Recently I purchased a Rek-O-Kut Rondine Jr. L-37. It's essentially a direct-drive broadcast deck. It's idler drive, heavy as hell and runs at only two speeds: 33 and 78. I am more interested in the latter. It's been through a few different owners who have committed a set of mixed restorations, and hack repairs.
It arrived with a few problems:
1. Left channel soft compared to Right channel
2. Lacks mono Cartridge
3. Ground Hum
4. All contacts filthy/oxidized in headshell
5. Solder joints iffy, wire caps sloppy
There was surely more wrong. Idler wheels may need restored. dampening inside the plinth would help. Spindle bearings are of mixed heritage... the Plinth itself is the work of a amateur carpenter. It's nicer than a dry fit box for mock up.. but it's not furniture grade either.
First problem. All connections inside the headshell are soldered. I needed to replace the cartridge so all these needed de-soldered. Turning over the headshell revealed that each individual wire was spliced. White to white, black to green, blue to blue, and brown to red. each had a raw uninsulated solder jopint in the middle. The mystery is that the teeny tiny wires already reached the cartridge. This was done so that it could be soldered on while the cartridge is outside the headshell. All this was to avoid buying $10 headshell wires. as a stop gap I coated the joints in liquid electrical tape. so I could install a new mono cartridge: Grado 78C.There should never be four wire caps in any connection. Solder something . Please. I cut the slop off, tinned, soldered, taped and then sealed in shrink tubing, added a spade connector to the uninsulated ground wire and then screwed that into the AM antenna of a rack mountable Parasound tuner. Dicey yes, but a well-grounded device. (Yes that screw in the back of the radio that says "ground" really is a ground.) I know this is not ideal. It's just all I can do until I mount a ground plate.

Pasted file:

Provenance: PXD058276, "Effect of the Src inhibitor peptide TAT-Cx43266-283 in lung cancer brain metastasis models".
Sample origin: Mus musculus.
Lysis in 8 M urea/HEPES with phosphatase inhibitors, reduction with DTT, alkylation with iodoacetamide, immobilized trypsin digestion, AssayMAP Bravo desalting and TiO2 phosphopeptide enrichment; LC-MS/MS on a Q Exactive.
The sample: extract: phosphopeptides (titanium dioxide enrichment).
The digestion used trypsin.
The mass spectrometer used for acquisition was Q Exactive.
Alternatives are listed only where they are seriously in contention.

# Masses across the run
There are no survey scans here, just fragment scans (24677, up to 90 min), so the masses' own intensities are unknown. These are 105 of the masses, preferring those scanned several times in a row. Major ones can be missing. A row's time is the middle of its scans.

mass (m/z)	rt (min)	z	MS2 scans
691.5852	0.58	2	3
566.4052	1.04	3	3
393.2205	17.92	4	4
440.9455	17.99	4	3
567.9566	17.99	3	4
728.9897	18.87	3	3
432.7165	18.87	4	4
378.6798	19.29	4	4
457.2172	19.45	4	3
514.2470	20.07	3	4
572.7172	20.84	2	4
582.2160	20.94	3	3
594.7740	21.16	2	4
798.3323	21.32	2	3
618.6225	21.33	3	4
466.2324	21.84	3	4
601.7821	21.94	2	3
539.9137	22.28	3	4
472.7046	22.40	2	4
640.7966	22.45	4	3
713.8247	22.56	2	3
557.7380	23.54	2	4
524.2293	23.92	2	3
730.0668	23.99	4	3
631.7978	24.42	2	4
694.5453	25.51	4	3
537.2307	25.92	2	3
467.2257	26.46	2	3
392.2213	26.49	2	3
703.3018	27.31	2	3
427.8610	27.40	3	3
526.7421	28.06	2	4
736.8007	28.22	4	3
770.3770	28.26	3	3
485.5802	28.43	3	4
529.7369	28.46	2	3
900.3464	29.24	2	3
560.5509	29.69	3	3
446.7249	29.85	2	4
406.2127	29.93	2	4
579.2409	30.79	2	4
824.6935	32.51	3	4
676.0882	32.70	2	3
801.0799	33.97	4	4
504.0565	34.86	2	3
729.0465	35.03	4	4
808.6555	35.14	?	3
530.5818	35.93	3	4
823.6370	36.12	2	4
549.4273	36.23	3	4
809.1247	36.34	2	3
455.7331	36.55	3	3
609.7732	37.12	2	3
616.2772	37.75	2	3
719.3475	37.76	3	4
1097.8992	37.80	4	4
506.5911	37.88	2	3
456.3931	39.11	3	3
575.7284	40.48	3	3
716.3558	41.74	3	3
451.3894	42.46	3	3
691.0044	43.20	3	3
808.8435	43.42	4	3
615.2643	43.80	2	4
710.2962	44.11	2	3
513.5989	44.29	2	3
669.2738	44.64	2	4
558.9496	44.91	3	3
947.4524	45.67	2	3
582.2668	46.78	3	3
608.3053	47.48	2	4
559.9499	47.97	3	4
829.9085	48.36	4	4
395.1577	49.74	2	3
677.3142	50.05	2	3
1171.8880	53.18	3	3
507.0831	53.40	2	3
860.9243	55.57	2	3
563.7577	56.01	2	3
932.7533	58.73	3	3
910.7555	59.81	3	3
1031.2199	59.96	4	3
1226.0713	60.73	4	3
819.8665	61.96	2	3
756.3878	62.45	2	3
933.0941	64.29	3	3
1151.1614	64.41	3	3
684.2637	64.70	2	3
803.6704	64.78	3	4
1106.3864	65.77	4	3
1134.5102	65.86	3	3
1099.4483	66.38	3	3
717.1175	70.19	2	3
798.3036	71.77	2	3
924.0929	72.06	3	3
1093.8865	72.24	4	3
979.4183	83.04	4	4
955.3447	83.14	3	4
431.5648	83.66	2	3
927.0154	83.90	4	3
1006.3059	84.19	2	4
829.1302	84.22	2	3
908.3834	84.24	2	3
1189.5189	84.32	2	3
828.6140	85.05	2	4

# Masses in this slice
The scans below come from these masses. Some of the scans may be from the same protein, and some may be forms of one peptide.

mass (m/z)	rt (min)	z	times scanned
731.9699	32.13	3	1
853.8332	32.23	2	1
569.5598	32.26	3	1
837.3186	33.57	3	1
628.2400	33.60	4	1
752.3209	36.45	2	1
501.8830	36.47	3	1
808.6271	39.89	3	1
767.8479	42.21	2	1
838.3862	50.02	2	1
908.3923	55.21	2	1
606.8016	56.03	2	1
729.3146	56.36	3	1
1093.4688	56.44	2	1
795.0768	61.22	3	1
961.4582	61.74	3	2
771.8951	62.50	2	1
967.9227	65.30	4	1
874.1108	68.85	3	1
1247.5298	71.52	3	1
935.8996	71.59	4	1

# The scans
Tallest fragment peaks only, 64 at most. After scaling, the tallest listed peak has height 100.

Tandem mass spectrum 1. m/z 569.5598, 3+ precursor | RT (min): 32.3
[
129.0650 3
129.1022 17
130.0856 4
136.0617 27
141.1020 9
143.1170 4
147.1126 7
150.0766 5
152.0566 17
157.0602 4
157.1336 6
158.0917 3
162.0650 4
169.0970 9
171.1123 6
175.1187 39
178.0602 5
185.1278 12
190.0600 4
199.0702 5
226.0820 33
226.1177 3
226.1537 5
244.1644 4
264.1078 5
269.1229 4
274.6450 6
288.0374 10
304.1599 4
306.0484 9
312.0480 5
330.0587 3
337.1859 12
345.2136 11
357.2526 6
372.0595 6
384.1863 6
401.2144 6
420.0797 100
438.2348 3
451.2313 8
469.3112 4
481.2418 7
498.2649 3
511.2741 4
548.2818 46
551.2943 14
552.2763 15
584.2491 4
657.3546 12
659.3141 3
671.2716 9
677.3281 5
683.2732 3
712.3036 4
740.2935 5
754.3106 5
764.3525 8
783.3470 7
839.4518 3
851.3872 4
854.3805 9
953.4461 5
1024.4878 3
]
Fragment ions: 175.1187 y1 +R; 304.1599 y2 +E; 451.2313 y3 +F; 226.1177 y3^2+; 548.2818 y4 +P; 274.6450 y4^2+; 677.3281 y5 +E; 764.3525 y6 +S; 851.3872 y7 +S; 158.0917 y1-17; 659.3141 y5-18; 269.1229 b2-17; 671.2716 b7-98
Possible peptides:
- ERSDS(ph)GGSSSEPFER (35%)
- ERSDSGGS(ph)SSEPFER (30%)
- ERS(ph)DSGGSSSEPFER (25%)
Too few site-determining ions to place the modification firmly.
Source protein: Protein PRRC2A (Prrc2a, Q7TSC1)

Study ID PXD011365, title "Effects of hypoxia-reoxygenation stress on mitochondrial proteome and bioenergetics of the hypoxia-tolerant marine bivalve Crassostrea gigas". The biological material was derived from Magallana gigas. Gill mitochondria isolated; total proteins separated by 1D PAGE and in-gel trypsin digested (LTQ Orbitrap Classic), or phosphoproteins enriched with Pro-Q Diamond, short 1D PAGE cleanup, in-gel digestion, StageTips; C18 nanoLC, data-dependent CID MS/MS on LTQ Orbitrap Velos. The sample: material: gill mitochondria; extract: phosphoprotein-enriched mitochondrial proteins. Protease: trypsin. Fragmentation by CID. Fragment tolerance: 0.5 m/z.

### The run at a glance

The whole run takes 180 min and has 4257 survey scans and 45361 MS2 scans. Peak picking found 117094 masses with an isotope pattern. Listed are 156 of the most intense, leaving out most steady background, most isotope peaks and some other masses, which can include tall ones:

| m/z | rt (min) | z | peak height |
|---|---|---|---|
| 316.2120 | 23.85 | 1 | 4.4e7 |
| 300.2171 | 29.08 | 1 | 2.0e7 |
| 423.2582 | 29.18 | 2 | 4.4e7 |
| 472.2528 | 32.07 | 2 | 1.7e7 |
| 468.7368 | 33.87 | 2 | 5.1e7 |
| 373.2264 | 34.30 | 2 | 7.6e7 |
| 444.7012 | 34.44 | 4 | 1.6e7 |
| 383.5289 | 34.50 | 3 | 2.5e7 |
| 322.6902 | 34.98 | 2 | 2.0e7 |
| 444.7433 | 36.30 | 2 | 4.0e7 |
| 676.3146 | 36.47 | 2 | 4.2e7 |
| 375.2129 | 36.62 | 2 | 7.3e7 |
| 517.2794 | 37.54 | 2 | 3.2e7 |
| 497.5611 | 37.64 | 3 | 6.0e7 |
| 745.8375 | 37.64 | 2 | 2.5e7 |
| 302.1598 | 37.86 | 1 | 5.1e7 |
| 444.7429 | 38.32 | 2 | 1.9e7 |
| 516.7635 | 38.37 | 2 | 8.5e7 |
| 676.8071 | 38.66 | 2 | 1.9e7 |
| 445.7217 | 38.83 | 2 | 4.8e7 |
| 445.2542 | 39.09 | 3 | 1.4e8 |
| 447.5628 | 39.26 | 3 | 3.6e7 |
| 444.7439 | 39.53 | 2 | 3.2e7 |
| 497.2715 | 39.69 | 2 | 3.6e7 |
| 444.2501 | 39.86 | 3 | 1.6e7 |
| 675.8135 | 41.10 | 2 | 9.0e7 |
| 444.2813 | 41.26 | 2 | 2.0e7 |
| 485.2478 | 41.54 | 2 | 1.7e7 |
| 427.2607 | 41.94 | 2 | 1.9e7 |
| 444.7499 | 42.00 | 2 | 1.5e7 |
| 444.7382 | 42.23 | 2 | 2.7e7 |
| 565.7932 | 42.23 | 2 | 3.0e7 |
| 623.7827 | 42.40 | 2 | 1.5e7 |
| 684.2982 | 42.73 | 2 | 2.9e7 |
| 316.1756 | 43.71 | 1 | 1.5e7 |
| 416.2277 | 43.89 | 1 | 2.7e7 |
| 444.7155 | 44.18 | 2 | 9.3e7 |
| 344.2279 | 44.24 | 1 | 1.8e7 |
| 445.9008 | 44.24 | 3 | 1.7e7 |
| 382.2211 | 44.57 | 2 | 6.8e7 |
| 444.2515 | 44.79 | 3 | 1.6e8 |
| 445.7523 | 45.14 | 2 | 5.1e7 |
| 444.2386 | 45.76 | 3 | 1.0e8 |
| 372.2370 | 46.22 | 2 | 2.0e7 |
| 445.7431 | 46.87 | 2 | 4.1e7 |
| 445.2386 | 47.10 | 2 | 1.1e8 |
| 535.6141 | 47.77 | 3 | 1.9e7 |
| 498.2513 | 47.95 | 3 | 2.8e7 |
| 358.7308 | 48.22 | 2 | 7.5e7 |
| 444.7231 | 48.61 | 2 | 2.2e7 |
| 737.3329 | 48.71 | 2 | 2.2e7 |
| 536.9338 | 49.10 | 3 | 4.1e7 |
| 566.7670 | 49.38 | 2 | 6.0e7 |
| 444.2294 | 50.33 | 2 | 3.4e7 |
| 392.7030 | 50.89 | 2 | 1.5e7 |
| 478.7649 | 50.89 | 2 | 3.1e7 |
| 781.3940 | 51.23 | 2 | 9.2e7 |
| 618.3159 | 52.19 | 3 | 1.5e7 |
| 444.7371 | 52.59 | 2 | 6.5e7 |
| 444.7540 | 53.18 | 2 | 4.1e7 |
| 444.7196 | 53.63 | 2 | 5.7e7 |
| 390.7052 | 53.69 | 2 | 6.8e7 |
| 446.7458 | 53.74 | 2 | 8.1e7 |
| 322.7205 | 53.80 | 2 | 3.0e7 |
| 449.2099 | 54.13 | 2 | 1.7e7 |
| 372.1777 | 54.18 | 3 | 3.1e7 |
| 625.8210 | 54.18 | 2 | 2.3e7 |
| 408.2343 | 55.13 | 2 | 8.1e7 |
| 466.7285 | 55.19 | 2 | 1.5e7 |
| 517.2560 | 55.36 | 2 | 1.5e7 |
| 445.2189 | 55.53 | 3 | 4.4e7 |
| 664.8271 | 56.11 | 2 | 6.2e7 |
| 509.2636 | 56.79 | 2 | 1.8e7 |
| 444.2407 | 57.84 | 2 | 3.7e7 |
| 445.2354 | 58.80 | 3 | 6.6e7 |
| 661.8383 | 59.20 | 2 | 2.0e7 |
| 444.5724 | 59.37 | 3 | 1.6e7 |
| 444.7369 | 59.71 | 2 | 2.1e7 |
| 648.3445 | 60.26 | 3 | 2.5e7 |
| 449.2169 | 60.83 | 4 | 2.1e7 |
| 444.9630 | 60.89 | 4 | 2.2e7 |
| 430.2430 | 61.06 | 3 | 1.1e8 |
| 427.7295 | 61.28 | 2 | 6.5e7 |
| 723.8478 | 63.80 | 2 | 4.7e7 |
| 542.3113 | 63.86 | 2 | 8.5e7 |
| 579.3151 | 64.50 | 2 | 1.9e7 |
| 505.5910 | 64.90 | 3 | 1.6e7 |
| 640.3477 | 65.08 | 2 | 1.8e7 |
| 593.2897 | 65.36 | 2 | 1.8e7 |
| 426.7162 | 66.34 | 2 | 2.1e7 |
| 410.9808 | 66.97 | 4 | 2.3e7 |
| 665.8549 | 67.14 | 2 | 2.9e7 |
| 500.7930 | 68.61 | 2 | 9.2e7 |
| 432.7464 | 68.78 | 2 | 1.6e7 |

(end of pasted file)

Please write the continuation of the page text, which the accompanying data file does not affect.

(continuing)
Replacing all the solder joints solved the softness. Cleaning the connectors with deoxit audibly helped as well. I oiled the platter, gave it a good wipe down and plugged that puppy in. Presently the ground hum is gone, the platter spins smooth and the 78s sound incredibly good. There is a bit of motor noise coming through though. This vibration is coming straight through the plinth. The solution would be to beef up the plinth and/or revisit the motor mounts. Future improvements are required but we are up and running... and playing an old Mariachi 78.Materials used: Weller Soldering Iron, solder, flux, spade connector, shrink tubing, a cheap lighter, one recyled spade connector, liquid electrical tape, electrical tape, tweezers, clothespins and a hemostat.